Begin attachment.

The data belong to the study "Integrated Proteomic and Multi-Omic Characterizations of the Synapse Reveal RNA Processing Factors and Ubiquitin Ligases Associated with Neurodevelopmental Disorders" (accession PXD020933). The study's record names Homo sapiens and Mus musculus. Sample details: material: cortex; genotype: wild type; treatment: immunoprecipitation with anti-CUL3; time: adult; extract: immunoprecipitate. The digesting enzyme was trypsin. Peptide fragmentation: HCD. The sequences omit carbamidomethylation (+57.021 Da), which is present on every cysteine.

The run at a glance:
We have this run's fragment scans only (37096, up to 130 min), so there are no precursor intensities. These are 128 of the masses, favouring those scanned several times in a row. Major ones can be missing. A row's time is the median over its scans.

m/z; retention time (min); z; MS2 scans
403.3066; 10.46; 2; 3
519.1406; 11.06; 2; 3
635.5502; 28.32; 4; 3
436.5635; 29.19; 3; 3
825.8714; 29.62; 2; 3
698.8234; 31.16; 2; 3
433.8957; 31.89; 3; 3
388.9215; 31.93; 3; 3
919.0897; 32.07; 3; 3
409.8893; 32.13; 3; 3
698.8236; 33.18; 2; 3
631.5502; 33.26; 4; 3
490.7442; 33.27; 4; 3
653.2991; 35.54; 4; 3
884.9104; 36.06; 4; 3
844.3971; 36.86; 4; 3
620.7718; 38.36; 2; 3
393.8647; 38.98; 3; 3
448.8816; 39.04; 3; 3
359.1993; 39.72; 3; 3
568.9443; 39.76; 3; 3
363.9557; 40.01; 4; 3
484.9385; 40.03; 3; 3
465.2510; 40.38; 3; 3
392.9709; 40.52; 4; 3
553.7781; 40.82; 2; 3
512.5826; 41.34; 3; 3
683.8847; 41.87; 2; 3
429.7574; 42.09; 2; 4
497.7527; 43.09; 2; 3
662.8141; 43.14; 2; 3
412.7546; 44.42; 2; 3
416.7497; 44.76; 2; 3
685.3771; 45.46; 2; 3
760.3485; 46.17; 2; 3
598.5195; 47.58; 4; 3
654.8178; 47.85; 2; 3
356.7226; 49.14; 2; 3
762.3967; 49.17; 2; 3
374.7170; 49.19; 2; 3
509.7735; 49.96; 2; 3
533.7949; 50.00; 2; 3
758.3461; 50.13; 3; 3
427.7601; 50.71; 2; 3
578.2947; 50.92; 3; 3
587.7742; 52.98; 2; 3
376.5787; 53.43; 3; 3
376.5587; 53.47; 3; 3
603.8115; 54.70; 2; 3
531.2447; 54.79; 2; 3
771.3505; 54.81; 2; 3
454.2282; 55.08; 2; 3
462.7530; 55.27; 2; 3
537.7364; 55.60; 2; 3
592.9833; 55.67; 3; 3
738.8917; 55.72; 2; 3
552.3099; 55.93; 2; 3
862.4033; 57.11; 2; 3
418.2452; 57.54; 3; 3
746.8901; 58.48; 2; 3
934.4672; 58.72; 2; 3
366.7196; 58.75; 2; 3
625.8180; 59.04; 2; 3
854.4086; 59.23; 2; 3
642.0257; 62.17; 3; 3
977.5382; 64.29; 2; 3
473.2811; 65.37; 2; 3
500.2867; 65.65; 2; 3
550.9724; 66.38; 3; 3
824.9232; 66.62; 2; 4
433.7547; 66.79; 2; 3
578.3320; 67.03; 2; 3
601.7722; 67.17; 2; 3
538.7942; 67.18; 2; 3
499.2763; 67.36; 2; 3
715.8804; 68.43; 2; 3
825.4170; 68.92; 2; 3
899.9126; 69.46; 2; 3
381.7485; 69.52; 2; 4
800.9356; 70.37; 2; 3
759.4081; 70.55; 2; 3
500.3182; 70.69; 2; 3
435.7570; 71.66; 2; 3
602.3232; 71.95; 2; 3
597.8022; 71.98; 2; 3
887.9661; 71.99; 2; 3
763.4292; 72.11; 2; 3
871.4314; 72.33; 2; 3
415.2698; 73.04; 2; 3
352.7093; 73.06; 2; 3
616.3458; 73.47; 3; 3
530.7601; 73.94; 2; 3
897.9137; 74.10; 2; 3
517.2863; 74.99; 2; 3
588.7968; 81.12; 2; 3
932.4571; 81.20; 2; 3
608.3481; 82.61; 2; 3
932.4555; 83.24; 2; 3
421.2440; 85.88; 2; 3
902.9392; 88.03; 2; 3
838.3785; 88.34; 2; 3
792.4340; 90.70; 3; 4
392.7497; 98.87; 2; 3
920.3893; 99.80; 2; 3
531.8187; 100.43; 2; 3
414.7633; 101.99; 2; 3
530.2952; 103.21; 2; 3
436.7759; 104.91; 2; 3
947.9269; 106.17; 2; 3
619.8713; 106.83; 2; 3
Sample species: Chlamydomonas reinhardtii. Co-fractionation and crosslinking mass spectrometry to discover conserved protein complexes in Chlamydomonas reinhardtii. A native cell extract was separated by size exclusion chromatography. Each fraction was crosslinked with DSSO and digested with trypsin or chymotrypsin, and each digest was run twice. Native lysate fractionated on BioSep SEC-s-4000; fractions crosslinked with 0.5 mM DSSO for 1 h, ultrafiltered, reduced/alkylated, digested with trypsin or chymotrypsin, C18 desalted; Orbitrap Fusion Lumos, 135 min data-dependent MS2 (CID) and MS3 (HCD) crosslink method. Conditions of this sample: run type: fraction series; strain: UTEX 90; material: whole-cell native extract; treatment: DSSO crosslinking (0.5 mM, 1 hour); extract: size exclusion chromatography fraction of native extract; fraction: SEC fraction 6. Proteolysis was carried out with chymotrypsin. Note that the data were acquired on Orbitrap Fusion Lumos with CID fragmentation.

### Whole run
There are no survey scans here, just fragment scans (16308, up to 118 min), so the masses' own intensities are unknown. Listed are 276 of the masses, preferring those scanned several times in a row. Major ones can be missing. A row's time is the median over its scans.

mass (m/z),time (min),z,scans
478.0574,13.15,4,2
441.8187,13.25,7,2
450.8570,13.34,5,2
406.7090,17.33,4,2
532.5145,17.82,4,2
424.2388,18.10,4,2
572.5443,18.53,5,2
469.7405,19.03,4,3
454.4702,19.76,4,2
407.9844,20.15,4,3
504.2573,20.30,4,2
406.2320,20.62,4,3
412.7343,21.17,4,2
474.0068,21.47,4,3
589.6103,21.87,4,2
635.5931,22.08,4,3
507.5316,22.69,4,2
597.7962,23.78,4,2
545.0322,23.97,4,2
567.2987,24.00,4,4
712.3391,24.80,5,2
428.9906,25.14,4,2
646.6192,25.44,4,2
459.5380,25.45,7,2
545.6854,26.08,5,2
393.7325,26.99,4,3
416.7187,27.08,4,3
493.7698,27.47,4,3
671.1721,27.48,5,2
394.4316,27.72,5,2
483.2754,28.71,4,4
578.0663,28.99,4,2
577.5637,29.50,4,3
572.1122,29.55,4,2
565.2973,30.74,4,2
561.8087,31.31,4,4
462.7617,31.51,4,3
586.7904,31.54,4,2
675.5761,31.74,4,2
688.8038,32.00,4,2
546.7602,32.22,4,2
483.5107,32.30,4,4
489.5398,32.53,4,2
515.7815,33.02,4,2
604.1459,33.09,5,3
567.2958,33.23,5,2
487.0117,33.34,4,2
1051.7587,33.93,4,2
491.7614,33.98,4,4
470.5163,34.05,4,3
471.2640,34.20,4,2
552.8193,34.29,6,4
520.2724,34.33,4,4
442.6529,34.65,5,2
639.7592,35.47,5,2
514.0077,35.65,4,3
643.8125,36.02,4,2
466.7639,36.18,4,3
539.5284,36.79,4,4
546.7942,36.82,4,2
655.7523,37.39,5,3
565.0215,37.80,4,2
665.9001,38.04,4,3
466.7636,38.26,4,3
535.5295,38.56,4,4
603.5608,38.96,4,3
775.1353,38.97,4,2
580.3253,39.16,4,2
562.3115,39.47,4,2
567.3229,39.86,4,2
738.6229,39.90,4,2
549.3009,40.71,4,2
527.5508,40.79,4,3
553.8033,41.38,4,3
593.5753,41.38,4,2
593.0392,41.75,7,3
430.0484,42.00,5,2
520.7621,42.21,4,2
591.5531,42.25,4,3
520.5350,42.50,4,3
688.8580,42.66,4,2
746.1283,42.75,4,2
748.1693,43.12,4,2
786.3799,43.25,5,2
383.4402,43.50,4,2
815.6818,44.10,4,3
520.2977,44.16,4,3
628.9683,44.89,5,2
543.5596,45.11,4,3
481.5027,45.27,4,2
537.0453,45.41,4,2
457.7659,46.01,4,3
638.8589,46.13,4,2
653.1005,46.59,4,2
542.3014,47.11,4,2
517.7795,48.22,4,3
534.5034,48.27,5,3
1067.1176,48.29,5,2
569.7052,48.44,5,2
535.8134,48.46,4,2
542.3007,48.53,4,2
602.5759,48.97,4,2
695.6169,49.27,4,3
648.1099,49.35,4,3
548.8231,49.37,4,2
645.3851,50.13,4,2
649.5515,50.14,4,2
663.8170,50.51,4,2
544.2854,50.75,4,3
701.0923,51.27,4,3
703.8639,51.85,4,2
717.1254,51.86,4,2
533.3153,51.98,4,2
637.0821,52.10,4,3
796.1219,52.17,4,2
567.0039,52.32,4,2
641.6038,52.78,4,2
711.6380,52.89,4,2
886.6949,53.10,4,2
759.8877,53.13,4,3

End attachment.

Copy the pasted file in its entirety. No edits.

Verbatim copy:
The data belong to the study "Integrated Proteomic and Multi-Omic Characterizations of the Synapse Reveal RNA Processing Factors and Ubiquitin Ligases Associated with Neurodevelopmental Disorders" (accession PXD020933). The study's record names Homo sapiens and Mus musculus. Sample details: material: cortex; genotype: wild type; treatment: immunoprecipitation with anti-CUL3; time: adult; extract: immunoprecipitate. The digesting enzyme was trypsin. Peptide fragmentation: HCD. The sequences omit carbamidomethylation (+57.021 Da), which is present on every cysteine.

The run at a glance:
We have this run's fragment scans only (37096, up to 130 min), so there are no precursor intensities. These are 128 of the masses, favouring those scanned several times in a row. Major ones can be missing. A row's time is the median over its scans.

m/z; retention time (min); z; MS2 scans
403.3066; 10.46; 2; 3
519.1406; 11.06; 2; 3
635.5502; 28.32; 4; 3
436.5635; 29.19; 3; 3
825.8714; 29.62; 2; 3
698.8234; 31.16; 2; 3
433.8957; 31.89; 3; 3
388.9215; 31.93; 3; 3
919.0897; 32.07; 3; 3
409.8893; 32.13; 3; 3
698.8236; 33.18; 2; 3
631.5502; 33.26; 4; 3
490.7442; 33.27; 4; 3
653.2991; 35.54; 4; 3
884.9104; 36.06; 4; 3
844.3971; 36.86; 4; 3
620.7718; 38.36; 2; 3
393.8647; 38.98; 3; 3
448.8816; 39.04; 3; 3
359.1993; 39.72; 3; 3
568.9443; 39.76; 3; 3
363.9557; 40.01; 4; 3
484.9385; 40.03; 3; 3
465.2510; 40.38; 3; 3
392.9709; 40.52; 4; 3
553.7781; 40.82; 2; 3
512.5826; 41.34; 3; 3
683.8847; 41.87; 2; 3
429.7574; 42.09; 2; 4
497.7527; 43.09; 2; 3
662.8141; 43.14; 2; 3
412.7546; 44.42; 2; 3
416.7497; 44.76; 2; 3
685.3771; 45.46; 2; 3
760.3485; 46.17; 2; 3
598.5195; 47.58; 4; 3
654.8178; 47.85; 2; 3
356.7226; 49.14; 2; 3
762.3967; 49.17; 2; 3
374.7170; 49.19; 2; 3
509.7735; 49.96; 2; 3
533.7949; 50.00; 2; 3
758.3461; 50.13; 3; 3
427.7601; 50.71; 2; 3
578.2947; 50.92; 3; 3
587.7742; 52.98; 2; 3
376.5787; 53.43; 3; 3
376.5587; 53.47; 3; 3
603.8115; 54.70; 2; 3
531.2447; 54.79; 2; 3
771.3505; 54.81; 2; 3
454.2282; 55.08; 2; 3
462.7530; 55.27; 2; 3
537.7364; 55.60; 2; 3
592.9833; 55.67; 3; 3
738.8917; 55.72; 2; 3
552.3099; 55.93; 2; 3
862.4033; 57.11; 2; 3
418.2452; 57.54; 3; 3
746.8901; 58.48; 2; 3
934.4672; 58.72; 2; 3
366.7196; 58.75; 2; 3
625.8180; 59.04; 2; 3
854.4086; 59.23; 2; 3
642.0257; 62.17; 3; 3
977.5382; 64.29; 2; 3
473.2811; 65.37; 2; 3
500.2867; 65.65; 2; 3
550.9724; 66.38; 3; 3
824.9232; 66.62; 2; 4
433.7547; 66.79; 2; 3
578.3320; 67.03; 2; 3
601.7722; 67.17; 2; 3
538.7942; 67.18; 2; 3
499.2763; 67.36; 2; 3
715.8804; 68.43; 2; 3
825.4170; 68.92; 2; 3
899.9126; 69.46; 2; 3
381.7485; 69.52; 2; 4
800.9356; 70.37; 2; 3
759.4081; 70.55; 2; 3
500.3182; 70.69; 2; 3
435.7570; 71.66; 2; 3
602.3232; 71.95; 2; 3
597.8022; 71.98; 2; 3
887.9661; 71.99; 2; 3
763.4292; 72.11; 2; 3
871.4314; 72.33; 2; 3
415.2698; 73.04; 2; 3
352.7093; 73.06; 2; 3
616.3458; 73.47; 3; 3
530.7601; 73.94; 2; 3
897.9137; 74.10; 2; 3
517.2863; 74.99; 2; 3
588.7968; 81.12; 2; 3
932.4571; 81.20; 2; 3
608.3481; 82.61; 2; 3
932.4555; 83.24; 2; 3
421.2440; 85.88; 2; 3
902.9392; 88.03; 2; 3
838.3785; 88.34; 2; 3
792.4340; 90.70; 3; 4
392.7497; 98.87; 2; 3
920.3893; 99.80; 2; 3
531.8187; 100.43; 2; 3
414.7633; 101.99; 2; 3
530.2952; 103.21; 2; 3
436.7759; 104.91; 2; 3
947.9269; 106.17; 2; 3
619.8713; 106.83; 2; 3
Sample species: Chlamydomonas reinhardtii. Co-fractionation and crosslinking mass spectrometry to discover conserved protein complexes in Chlamydomonas reinhardtii. A native cell extract was separated by size exclusion chromatography. Each fraction was crosslinked with DSSO and digested with trypsin or chymotrypsin, and each digest was run twice. Native lysate fractionated on BioSep SEC-s-4000; fractions crosslinked with 0.5 mM DSSO for 1 h, ultrafiltered, reduced/alkylated, digested with trypsin or chymotrypsin, C18 desalted; Orbitrap Fusion Lumos, 135 min data-dependent MS2 (CID) and MS3 (HCD) crosslink method. Conditions of this sample: run type: fraction series; strain: UTEX 90; material: whole-cell native extract; treatment: DSSO crosslinking (0.5 mM, 1 hour); extract: size exclusion chromatography fraction of native extract; fraction: SEC fraction 6. Proteolysis was carried out with chymotrypsin. Note that the data were acquired on Orbitrap Fusion Lumos with CID fragmentation.

### Whole run
There are no survey scans here, just fragment scans (16308, up to 118 min), so the masses' own intensities are unknown. Listed are 276 of the masses, preferring those scanned several times in a row. Major ones can be missing. A row's time is the median over its scans.

mass (m/z),time (min),z,scans
478.0574,13.15,4,2
441.8187,13.25,7,2
450.8570,13.34,5,2
406.7090,17.33,4,2
532.5145,17.82,4,2
424.2388,18.10,4,2
572.5443,18.53,5,2
469.7405,19.03,4,3
454.4702,19.76,4,2
407.9844,20.15,4,3
504.2573,20.30,4,2
406.2320,20.62,4,3
412.7343,21.17,4,2
474.0068,21.47,4,3
589.6103,21.87,4,2
635.5931,22.08,4,3
507.5316,22.69,4,2
597.7962,23.78,4,2
545.0322,23.97,4,2
567.2987,24.00,4,4
712.3391,24.80,5,2
428.9906,25.14,4,2
646.6192,25.44,4,2
459.5380,25.45,7,2
545.6854,26.08,5,2
393.7325,26.99,4,3
416.7187,27.08,4,3
493.7698,27.47,4,3
671.1721,27.48,5,2
394.4316,27.72,5,2
483.2754,28.71,4,4
578.0663,28.99,4,2
577.5637,29.50,4,3
572.1122,29.55,4,2
565.2973,30.74,4,2
561.8087,31.31,4,4
462.7617,31.51,4,3
586.7904,31.54,4,2
675.5761,31.74,4,2
688.8038,32.00,4,2
546.7602,32.22,4,2
483.5107,32.30,4,4
489.5398,32.53,4,2
515.7815,33.02,4,2
604.1459,33.09,5,3
567.2958,33.23,5,2
487.0117,33.34,4,2
1051.7587,33.93,4,2
491.7614,33.98,4,4
470.5163,34.05,4,3
471.2640,34.20,4,2
552.8193,34.29,6,4
520.2724,34.33,4,4
442.6529,34.65,5,2
639.7592,35.47,5,2
514.0077,35.65,4,3
643.8125,36.02,4,2
466.7639,36.18,4,3
539.5284,36.79,4,4
546.7942,36.82,4,2
655.7523,37.39,5,3
565.0215,37.80,4,2
665.9001,38.04,4,3
466.7636,38.26,4,3
535.5295,38.56,4,4
603.5608,38.96,4,3
775.1353,38.97,4,2
580.3253,39.16,4,2
562.3115,39.47,4,2
567.3229,39.86,4,2
738.6229,39.90,4,2
549.3009,40.71,4,2
527.5508,40.79,4,3
553.8033,41.38,4,3
593.5753,41.38,4,2
593.0392,41.75,7,3
430.0484,42.00,5,2
520.7621,42.21,4,2
591.5531,42.25,4,3
520.5350,42.50,4,3
688.8580,42.66,4,2
746.1283,42.75,4,2
748.1693,43.12,4,2
786.3799,43.25,5,2
383.4402,43.50,4,2
815.6818,44.10,4,3
520.2977,44.16,4,3
628.9683,44.89,5,2
543.5596,45.11,4,3
481.5027,45.27,4,2
537.0453,45.41,4,2
457.7659,46.01,4,3
638.8589,46.13,4,2
653.1005,46.59,4,2
542.3014,47.11,4,2
517.7795,48.22,4,3
534.5034,48.27,5,3
1067.1176,48.29,5,2
569.7052,48.44,5,2
535.8134,48.46,4,2
542.3007,48.53,4,2
602.5759,48.97,4,2
695.6169,49.27,4,3
648.1099,49.35,4,3
548.8231,49.37,4,2
645.3851,50.13,4,2
649.5515,50.14,4,2
663.8170,50.51,4,2
544.2854,50.75,4,3
701.0923,51.27,4,3
703.8639,51.85,4,2
717.1254,51.86,4,2
533.3153,51.98,4,2
637.0821,52.10,4,3
796.1219,52.17,4,2
567.0039,52.32,4,2
641.6038,52.78,4,2
711.6380,52.89,4,2
886.6949,53.10,4,2
759.8877,53.13,4,3